Week Fifteen

Week of April 10, 2017 through April 14, 2017

U.S. v. Kaixiang Zhu (per curiam 4/12/2017): The Fourth Circuit affirmed the defendant’s convictions for conspiring to commit immigration fraud and aiding and abetting the fraud and misuse of immigration documents, finding that the deportation of a key witness and the inclusion of an incriminating email from that witness into evidence did not violate the Compulsory Process Clause of the Sixth Amendment or the Due Process Clause of the Fifth Amendment. The court also disagreed with the defendant’s argument that the district court’s “frequent interruptions of defense counsel’s examination of witnesses and argument to the jury” were sufficient to overturn his convictions. Full Opinion

 

Highlight Case

U.S. v. Kaixiang Zhu, No. 15-1945

Decided: April 12, 2017

The Fourth Circuit affirmed the defendant’s convictions for conspiring to commit immigration fraud and aiding and abetting the fraud and misuse of immigration documents, finding that the deportation of a key witness and the inclusion of an incriminating email from that witness into evidence did not violate the Compulsory Process Clause of the Sixth Amendment or the Due Process Clause of the Fifth Amendment. The court also disagreed with the defendant’s argument that the district court’s “frequent interruptions of defense counsel’s examination of witnesses and argument to the jury” were sufficient to overturn his convictions.

In February 2001, Zhu, a native of China, entered the United States pursuant to a J-1 visa authorized for nonimmigrant exchange visitors. Even though his J-1 visa only authorized temporary stay until August 2001, Zhu remained in the United States past that date without valid authorization. In 2011, federal agents initiated a sting operation whereby Officer Mark Butler, operating undercover as “Andrew,” offered to sell illegal green cards to willing customers. While operating this scheme, Officer Butler dealt only with “brokers” who were responsible for identifying potential customers and escorting them to Virginia for a face-to-face meeting that would be recorded by law enforcement agents. Dr. Hui, a broker for Officer Butler, was responsible for attracting Zhu and many others into this green card operation, including Zhu’s brother-in-law, Lu, and his sister-in-law, Qiao Chan Zhang.

In August of 2011, Dr. Hui and several of his customers traveled to Virginia to meet with Officer Butler, who provided several warnings concerning the illegalities of the green card operation. However, after hearing multiple warnings, all the customers, including Zhu, permitted Officer Butler to fingerprint them. Finally, in June 2012, Dr. Hui and his customers, not including Zhu, Lu, or Zhang, traveled to Manassas, Virginia to purchase green cards. Upon arrival, both Dr. Hui and his customers were arrested. After being arrested, Dr. Hui cooperated and acknowledged that the process whereby his customers obtained green cards was illegal, but claimed that he told four customers, including Lu and Zhang, that they were obtaining the green cards in a legal manner. Dr. Hui eventually pled guilty and was sentenced to fourteen months in prison. In 2013, following his release, Dr. Hui was removed to China. In 2014, Zhu was apprehended and charged with conspiracy to commit immigration fraud, see 18 U.S.C. § 371, and aiding and abetting the fraud and misuse of immigration documents, see 18 U.S.C. § 1546(a). At trial, Zhu moved to dismiss the indictment, claiming that, by removing Dr. Hui, the government had deported a witness who would have been material and favorable to his defense. Zhu also moved to exclude from evidence an email from Dr. Hui that named him as a customer. However, Zhu was unsuccessful and, after a jury trial, was ultimately convicted of both charges.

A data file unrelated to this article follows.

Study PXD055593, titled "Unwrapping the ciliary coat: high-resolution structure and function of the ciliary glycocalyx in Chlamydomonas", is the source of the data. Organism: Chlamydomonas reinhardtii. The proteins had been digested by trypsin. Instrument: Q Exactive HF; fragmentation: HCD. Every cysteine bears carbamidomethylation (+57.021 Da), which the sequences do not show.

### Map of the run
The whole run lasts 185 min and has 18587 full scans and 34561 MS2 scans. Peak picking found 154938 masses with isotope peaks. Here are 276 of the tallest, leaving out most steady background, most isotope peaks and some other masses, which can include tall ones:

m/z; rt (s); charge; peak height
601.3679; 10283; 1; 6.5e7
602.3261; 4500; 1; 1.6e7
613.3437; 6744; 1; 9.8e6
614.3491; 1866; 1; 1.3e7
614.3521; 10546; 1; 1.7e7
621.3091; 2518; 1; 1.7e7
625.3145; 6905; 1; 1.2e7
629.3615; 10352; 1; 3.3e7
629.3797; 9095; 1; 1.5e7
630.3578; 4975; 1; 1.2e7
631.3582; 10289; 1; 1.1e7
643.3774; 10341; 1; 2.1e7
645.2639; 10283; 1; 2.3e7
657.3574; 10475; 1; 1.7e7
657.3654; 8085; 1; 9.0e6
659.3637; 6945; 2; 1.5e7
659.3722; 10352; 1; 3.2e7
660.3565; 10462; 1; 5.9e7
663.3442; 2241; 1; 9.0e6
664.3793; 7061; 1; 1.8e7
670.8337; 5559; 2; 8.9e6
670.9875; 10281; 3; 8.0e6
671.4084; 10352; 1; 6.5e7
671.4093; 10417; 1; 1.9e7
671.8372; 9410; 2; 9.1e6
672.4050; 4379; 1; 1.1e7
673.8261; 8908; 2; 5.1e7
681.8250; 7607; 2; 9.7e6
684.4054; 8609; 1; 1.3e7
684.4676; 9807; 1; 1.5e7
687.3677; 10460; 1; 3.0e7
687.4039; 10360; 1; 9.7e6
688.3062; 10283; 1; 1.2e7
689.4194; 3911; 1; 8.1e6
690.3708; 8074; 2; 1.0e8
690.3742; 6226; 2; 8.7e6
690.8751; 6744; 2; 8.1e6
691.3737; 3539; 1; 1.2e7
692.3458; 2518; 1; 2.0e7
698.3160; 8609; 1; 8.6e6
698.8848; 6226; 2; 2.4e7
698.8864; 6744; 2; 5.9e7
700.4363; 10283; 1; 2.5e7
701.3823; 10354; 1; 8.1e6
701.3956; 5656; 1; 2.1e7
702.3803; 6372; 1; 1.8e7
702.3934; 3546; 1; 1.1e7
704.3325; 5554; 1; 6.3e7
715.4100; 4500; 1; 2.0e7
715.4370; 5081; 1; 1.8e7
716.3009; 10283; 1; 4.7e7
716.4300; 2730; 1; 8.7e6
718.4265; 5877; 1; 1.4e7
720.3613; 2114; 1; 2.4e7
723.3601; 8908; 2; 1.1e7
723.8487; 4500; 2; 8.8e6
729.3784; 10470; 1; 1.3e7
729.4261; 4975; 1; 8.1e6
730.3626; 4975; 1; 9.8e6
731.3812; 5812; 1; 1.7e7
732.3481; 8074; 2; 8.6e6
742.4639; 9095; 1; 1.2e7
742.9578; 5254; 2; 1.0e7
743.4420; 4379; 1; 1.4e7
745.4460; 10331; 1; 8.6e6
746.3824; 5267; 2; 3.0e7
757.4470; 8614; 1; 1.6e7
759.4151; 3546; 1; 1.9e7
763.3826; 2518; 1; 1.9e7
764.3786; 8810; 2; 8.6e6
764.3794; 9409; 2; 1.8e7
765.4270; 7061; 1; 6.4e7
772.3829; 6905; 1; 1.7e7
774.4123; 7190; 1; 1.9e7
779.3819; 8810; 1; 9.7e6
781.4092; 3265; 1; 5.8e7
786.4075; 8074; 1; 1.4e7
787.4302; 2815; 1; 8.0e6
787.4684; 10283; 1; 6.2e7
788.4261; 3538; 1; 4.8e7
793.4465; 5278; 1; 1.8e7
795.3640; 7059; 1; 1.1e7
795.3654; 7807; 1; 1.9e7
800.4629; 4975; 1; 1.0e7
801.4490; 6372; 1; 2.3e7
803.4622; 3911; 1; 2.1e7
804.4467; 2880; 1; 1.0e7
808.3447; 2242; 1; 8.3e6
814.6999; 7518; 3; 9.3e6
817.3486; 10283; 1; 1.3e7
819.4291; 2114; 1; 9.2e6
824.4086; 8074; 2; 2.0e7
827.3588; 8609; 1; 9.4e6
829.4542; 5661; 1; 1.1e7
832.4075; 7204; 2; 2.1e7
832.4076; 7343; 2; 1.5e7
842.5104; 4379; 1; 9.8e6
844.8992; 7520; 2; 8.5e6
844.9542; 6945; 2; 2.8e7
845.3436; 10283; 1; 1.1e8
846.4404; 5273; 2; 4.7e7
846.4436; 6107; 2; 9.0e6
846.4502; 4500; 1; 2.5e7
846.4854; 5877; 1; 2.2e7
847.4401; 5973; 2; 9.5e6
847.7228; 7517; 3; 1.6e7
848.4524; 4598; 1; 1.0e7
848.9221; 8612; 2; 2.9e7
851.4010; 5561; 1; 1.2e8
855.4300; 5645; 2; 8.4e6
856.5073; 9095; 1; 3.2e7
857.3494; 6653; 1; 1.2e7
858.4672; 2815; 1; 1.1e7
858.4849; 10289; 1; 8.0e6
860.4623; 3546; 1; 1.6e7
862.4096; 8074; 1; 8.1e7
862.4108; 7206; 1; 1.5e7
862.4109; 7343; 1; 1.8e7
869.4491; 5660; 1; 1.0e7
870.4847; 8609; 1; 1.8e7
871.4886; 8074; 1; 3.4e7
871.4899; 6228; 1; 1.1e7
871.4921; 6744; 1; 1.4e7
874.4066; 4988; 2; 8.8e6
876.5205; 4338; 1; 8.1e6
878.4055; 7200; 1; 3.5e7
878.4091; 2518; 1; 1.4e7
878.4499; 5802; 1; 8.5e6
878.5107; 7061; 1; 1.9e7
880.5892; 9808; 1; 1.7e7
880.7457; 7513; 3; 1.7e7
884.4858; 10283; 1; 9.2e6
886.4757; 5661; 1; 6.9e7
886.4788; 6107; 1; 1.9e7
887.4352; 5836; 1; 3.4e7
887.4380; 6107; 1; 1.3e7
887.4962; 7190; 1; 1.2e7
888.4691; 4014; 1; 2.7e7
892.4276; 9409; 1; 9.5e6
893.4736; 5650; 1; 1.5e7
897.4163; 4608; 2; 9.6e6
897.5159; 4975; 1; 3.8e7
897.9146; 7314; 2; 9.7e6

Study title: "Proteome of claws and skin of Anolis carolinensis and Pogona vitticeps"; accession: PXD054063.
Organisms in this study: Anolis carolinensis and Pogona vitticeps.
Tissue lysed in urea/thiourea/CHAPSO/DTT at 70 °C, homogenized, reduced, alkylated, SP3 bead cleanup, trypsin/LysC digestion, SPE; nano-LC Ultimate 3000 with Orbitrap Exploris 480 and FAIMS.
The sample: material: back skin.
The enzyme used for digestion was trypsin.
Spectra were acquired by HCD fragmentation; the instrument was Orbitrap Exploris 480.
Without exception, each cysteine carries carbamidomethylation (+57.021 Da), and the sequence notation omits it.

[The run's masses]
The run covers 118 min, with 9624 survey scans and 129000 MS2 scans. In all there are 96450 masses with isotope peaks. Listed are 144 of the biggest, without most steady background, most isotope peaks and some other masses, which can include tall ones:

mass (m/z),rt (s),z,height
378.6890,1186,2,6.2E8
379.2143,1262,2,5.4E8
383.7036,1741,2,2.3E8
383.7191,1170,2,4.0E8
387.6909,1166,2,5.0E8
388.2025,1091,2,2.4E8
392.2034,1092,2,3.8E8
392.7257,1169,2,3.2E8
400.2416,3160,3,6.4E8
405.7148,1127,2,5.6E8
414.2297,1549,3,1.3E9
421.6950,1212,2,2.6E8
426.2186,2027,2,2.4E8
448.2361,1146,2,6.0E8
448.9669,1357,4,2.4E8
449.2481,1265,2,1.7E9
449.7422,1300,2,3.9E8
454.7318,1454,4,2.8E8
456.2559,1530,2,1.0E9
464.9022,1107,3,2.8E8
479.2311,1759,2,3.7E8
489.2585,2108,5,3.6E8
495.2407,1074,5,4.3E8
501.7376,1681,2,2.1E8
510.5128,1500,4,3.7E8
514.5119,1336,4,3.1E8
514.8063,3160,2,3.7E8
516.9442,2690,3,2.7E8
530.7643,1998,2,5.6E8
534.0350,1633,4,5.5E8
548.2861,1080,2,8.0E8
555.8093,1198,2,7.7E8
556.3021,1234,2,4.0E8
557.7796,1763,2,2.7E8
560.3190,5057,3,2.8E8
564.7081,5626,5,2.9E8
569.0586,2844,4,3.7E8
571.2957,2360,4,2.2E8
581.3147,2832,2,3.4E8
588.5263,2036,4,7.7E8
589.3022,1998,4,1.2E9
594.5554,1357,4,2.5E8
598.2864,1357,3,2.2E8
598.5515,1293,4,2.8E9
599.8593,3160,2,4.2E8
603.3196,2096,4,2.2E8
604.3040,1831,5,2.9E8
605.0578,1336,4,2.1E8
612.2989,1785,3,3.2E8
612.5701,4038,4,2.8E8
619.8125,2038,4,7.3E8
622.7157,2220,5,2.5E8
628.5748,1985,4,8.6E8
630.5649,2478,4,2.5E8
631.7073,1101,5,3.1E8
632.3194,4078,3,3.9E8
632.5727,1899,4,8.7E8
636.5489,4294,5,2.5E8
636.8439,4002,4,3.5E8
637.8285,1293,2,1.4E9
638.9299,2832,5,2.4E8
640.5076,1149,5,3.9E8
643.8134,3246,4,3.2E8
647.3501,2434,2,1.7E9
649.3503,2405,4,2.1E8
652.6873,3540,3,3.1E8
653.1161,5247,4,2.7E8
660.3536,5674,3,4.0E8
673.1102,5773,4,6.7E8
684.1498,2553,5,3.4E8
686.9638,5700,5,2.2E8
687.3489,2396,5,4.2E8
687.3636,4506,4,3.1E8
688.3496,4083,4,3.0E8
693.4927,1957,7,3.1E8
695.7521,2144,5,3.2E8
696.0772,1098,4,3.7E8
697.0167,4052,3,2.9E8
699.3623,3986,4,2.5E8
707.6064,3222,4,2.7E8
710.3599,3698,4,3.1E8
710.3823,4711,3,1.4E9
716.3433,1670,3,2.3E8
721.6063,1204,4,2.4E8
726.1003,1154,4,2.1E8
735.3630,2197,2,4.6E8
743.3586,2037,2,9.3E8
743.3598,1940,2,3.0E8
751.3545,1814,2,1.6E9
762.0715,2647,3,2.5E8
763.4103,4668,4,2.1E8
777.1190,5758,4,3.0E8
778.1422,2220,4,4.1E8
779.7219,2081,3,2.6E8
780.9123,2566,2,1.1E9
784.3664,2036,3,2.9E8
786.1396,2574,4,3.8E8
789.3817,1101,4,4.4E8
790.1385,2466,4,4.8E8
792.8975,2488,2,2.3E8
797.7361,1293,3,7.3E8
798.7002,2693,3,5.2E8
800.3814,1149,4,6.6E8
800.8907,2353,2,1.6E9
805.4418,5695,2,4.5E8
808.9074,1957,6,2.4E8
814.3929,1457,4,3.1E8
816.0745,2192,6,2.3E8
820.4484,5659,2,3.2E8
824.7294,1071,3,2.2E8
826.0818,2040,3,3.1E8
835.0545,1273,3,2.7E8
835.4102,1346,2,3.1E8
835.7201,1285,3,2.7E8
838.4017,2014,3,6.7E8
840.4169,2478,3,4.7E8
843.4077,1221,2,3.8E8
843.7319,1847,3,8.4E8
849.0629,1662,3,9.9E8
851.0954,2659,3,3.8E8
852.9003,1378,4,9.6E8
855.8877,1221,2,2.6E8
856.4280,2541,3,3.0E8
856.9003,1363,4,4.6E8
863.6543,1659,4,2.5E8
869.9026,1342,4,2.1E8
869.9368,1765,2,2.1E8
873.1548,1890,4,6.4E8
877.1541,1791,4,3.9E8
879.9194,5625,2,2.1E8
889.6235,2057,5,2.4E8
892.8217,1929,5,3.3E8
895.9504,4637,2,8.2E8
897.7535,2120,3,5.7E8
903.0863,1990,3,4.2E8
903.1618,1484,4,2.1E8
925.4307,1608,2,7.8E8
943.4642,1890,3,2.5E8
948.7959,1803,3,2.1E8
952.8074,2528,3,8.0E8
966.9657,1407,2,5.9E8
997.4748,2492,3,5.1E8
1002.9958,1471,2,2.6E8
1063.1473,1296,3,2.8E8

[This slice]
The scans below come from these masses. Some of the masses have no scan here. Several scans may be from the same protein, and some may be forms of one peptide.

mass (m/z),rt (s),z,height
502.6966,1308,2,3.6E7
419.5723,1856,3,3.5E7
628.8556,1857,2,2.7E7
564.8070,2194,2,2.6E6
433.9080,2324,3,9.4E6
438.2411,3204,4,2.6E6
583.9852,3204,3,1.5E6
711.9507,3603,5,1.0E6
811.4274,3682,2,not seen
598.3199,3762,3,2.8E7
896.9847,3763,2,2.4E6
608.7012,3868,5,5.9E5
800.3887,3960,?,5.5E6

On appeal, the Fourth Circuit affirmed the district court’s judgment, in large part adopting the district court’s reasoning that Dr. Hui was not the only witness who could offer testimony relating to statements made to his customers about the legality of the green card scheme and thus was cumulative. Also, considering that Dr. Hui was aware of the scheme’s illegality and Zhu allowed his fingerprints to be taken after being warned that green card operation was illegal, the court reasoned that Dr. Hui’s speculative testimony would likely not have affected the judgment of the trier of fact. The court also accepted the district court’s admission of Dr. Hui’s email into evidence since it passed a prima facie showing of authenticity and did not fall under hearsay. Finally, the court did not agree with Zhu’s objections over the district court’s interruptions, finding that the district court interrupted the government the same number of times as it did the defendant. Notably, since Zhu was unable to prove prejudice to his case, the court did not decide whether bad faith on behalf of the government should also be considered as an element of a compulsory process claim in addition to prejudice.

Full Opinion

Chandler D. Rowh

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